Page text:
Mustang Bullitt Project Is a Fire-breathing Turbo Monster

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New Edge pony may have special needs but it’s certainly a bad ass machine, no less. 

After years of quietly sinking to the bottom of the depreciation curve, the New Edge Mustang is finally getting its due. Not that it was ever bad – far from it. But in recent years, the rise of Fox Body mania and the I-Can’t-Believe-It’s-So-Goodness of the S550 have hogged most of the spotlight. But that could change soon, because the New Edge is having a moment. 

The Terminator is aging gracefully into a legend. It’s arguably easier to swap a Coyote V8 into a New Edge than a Fox Body. And for those who want to stay with the Modular 4.6, they can be tuned like crazy.  We’re looking at the latter today. 

Weekend Project for the Ages

Turbocharged New Edge Bullitt Mustang.

For those familiar with the YouTube channel Mustang Lifestyle, you know that it’s been preaching the New Edge gospel for years. But their latest car, a tired Mustang Bullitt, is one seriously cool project. And not just because it’s a Bullitt. It also shoots flames

The Modular V8 has a single On3 turbo bolted to it. But before our host can start doing pulls, there are some issues with the car. There are broken fan clips, worn bushings, a leaking power steering pump pressure hose, and a loose oxygen sensor, among other small issues. Still, as he says: “I’ve owned several hacked New Edges, and this one isn’t that bad.” Think of this project as less “basket case” and more “some assembly required.”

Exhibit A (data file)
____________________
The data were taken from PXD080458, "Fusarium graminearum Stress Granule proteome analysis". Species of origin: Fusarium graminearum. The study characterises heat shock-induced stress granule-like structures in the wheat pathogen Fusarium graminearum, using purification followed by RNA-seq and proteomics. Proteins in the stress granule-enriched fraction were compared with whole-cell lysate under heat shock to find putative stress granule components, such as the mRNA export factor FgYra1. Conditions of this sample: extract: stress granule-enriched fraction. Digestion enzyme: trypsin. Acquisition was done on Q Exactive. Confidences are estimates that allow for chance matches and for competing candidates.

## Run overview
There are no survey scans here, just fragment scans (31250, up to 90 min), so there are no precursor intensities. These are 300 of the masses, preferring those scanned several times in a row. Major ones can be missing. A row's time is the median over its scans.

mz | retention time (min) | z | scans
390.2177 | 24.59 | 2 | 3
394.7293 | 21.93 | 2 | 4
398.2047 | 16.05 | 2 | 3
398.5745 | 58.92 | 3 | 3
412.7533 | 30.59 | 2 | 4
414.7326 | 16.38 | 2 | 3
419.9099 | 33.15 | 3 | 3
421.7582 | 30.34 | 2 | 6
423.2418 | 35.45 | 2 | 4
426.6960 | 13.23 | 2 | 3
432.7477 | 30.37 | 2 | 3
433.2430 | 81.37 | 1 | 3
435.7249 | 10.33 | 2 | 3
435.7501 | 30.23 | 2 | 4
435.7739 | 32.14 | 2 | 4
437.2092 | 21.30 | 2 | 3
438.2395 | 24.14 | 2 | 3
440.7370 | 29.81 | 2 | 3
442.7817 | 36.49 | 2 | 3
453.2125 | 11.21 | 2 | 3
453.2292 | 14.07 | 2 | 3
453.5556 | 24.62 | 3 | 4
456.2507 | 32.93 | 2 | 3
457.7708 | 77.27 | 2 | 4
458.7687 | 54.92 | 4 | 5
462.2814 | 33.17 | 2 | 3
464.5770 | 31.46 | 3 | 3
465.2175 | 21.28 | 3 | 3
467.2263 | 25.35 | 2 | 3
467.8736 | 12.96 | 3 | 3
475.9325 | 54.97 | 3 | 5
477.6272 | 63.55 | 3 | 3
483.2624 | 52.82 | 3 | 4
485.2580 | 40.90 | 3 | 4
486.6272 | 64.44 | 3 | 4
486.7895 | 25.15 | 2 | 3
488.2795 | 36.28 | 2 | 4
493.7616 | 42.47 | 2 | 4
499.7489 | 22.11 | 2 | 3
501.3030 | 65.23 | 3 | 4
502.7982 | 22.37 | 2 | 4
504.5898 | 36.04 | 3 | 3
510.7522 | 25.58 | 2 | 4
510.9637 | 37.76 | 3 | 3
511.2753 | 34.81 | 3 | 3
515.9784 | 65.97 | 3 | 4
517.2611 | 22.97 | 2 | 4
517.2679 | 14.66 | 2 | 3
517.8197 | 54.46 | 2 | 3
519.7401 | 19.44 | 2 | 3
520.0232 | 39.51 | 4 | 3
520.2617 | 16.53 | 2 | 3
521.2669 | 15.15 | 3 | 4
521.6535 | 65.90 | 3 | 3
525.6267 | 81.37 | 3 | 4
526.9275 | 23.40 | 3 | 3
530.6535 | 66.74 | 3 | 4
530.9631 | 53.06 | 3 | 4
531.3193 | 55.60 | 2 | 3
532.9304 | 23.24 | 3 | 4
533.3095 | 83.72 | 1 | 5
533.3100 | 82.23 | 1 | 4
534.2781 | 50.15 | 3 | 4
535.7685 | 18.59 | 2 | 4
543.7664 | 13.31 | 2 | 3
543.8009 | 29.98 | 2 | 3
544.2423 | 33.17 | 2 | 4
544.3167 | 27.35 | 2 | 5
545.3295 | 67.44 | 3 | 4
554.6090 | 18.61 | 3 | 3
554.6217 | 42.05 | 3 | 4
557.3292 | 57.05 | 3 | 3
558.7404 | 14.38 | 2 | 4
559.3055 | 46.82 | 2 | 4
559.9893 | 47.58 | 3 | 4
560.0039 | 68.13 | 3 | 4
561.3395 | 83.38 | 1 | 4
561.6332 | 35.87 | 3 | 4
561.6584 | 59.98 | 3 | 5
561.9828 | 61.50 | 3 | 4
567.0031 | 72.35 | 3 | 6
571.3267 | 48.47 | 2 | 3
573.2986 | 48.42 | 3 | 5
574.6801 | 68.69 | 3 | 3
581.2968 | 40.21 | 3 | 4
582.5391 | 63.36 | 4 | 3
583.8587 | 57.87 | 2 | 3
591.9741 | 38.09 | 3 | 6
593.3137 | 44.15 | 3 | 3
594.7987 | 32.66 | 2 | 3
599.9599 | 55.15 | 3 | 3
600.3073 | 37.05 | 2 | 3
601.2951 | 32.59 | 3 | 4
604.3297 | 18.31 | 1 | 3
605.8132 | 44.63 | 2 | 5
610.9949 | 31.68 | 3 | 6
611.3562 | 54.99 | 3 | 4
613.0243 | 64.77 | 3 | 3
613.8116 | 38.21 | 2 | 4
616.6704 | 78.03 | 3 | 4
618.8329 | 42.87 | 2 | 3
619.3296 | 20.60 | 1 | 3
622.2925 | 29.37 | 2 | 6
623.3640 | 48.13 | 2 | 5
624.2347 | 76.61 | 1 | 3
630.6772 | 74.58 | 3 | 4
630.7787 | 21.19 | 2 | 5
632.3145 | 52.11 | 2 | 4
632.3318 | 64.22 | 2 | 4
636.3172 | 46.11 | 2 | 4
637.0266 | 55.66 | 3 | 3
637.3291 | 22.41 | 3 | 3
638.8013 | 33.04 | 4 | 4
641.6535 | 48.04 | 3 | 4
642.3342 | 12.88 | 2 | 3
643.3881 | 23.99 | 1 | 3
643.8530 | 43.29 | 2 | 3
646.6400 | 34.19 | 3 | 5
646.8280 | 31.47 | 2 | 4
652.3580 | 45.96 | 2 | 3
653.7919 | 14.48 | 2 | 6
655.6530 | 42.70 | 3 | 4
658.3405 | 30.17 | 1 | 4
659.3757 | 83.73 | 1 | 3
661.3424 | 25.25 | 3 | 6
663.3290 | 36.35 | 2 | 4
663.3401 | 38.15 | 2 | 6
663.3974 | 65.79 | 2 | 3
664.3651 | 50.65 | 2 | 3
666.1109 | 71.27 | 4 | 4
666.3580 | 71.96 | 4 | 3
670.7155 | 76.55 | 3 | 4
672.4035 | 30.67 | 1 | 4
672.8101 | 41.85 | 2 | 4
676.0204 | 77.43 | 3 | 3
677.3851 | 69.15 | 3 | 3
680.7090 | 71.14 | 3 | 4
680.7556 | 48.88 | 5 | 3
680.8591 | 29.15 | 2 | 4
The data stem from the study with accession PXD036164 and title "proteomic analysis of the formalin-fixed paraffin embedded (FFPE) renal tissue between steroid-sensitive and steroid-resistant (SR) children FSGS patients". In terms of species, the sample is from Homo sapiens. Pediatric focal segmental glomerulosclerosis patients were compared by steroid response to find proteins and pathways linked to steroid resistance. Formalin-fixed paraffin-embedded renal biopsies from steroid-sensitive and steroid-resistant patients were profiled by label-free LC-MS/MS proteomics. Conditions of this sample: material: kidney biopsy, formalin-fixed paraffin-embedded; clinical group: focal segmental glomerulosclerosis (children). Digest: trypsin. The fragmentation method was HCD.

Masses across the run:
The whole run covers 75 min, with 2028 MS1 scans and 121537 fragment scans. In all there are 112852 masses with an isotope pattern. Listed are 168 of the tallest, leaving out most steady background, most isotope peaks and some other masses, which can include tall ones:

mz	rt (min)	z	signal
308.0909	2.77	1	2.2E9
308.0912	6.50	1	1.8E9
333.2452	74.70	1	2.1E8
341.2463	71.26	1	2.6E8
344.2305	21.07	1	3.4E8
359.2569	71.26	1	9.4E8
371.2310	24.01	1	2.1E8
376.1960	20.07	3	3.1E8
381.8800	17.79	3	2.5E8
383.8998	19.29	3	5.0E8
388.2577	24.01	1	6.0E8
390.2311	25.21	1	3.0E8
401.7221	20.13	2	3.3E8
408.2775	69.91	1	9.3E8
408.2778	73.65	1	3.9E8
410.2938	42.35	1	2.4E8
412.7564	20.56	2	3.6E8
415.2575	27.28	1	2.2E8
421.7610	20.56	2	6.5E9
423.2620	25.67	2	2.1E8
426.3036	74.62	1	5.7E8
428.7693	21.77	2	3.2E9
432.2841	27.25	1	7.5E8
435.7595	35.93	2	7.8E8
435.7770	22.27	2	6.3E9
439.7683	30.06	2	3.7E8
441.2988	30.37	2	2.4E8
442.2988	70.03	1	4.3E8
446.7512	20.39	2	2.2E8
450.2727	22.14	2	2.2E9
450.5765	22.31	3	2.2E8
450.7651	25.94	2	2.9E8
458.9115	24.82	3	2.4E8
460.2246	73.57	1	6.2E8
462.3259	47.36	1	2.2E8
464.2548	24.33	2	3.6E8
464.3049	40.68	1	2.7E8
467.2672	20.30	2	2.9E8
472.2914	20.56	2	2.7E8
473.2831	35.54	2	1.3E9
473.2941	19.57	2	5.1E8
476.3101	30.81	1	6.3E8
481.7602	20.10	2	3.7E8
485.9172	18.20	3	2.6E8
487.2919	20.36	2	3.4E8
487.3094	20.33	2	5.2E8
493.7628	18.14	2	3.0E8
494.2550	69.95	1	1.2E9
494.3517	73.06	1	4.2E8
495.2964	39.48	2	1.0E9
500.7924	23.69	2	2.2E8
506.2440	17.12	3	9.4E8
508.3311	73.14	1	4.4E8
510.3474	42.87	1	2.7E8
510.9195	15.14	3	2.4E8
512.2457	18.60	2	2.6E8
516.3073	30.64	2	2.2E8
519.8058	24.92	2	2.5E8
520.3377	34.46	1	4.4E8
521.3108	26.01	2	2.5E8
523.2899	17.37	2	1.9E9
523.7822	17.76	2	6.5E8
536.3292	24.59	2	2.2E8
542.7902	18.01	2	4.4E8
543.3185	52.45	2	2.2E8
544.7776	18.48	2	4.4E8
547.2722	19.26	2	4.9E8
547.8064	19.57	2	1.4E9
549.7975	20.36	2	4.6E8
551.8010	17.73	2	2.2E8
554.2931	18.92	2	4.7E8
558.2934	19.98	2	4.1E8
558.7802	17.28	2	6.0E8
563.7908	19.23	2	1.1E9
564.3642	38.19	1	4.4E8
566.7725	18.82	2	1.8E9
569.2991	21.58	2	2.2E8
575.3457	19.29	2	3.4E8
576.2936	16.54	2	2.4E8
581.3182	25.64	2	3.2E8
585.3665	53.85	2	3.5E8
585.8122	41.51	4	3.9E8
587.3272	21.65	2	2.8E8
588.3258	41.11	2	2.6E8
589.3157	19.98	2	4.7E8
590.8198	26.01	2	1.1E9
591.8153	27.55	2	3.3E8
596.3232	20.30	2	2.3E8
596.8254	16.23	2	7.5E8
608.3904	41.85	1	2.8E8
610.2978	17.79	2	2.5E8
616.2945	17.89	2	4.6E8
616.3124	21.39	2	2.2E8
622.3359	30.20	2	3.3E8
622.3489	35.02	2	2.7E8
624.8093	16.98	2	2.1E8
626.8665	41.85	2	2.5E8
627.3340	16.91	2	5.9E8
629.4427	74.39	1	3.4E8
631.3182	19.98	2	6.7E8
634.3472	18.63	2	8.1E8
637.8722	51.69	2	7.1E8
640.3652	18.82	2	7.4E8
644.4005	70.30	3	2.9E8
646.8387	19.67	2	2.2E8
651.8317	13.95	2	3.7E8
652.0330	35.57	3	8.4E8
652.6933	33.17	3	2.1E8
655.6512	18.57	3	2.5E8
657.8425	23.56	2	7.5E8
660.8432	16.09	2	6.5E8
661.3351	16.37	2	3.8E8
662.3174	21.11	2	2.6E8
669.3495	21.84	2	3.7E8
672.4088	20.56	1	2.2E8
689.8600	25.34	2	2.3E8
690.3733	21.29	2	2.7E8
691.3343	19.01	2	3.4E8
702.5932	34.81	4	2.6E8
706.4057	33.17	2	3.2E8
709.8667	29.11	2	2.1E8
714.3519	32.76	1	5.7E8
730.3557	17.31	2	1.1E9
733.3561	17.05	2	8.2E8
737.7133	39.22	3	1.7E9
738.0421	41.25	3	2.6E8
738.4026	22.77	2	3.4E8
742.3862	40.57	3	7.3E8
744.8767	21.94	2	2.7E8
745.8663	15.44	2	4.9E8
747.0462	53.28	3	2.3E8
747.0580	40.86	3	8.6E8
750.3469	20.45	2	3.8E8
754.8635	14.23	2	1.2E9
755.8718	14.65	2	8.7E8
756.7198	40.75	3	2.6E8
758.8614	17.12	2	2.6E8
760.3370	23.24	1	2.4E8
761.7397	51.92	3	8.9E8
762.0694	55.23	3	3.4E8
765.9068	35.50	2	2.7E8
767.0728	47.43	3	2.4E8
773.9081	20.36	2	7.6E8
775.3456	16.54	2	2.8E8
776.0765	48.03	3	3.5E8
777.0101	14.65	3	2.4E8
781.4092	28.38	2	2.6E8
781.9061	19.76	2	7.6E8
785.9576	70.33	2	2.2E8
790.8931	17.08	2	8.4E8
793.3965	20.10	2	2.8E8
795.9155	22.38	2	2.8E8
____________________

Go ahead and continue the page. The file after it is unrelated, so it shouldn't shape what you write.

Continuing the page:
Turbocharged New Edge Bullitt Mustang.

With the help of his friend Nick, who knows a thing or two about New Edges, they tackle a lot of those little issues here. The oil feed lines are tightened, the O2 sensor is readjusted, and an alignment is done. Then they diagnose everything else. It needs a Teflon O-ring for the power steering pump, a MAF retune, a check of the turbo wastegate spring, swap the caster/camber plates, and replace a gasket on the factory exhaust manifold. In all, nothing more than another weekend’s worth of work. 

After all that work “this thing should be pretty close to being tunable, he says. That’s good to hear, because we can’t wait to see what this car can do. 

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James Derek Sapienza has worked as a writer and editor in the world of automotive journalism since 2015.

He has a BS in History at SUNY Brockport, with a focus on American popular culture. A fan of the classics with a special interest in German cars, he is a proud owner of a 1991 W124 Mercedes. He is a frequent contributor to Mustang Forums, MBWorld, 5Series, Rennlist, and more.

Sapienza can be reached at [email protected]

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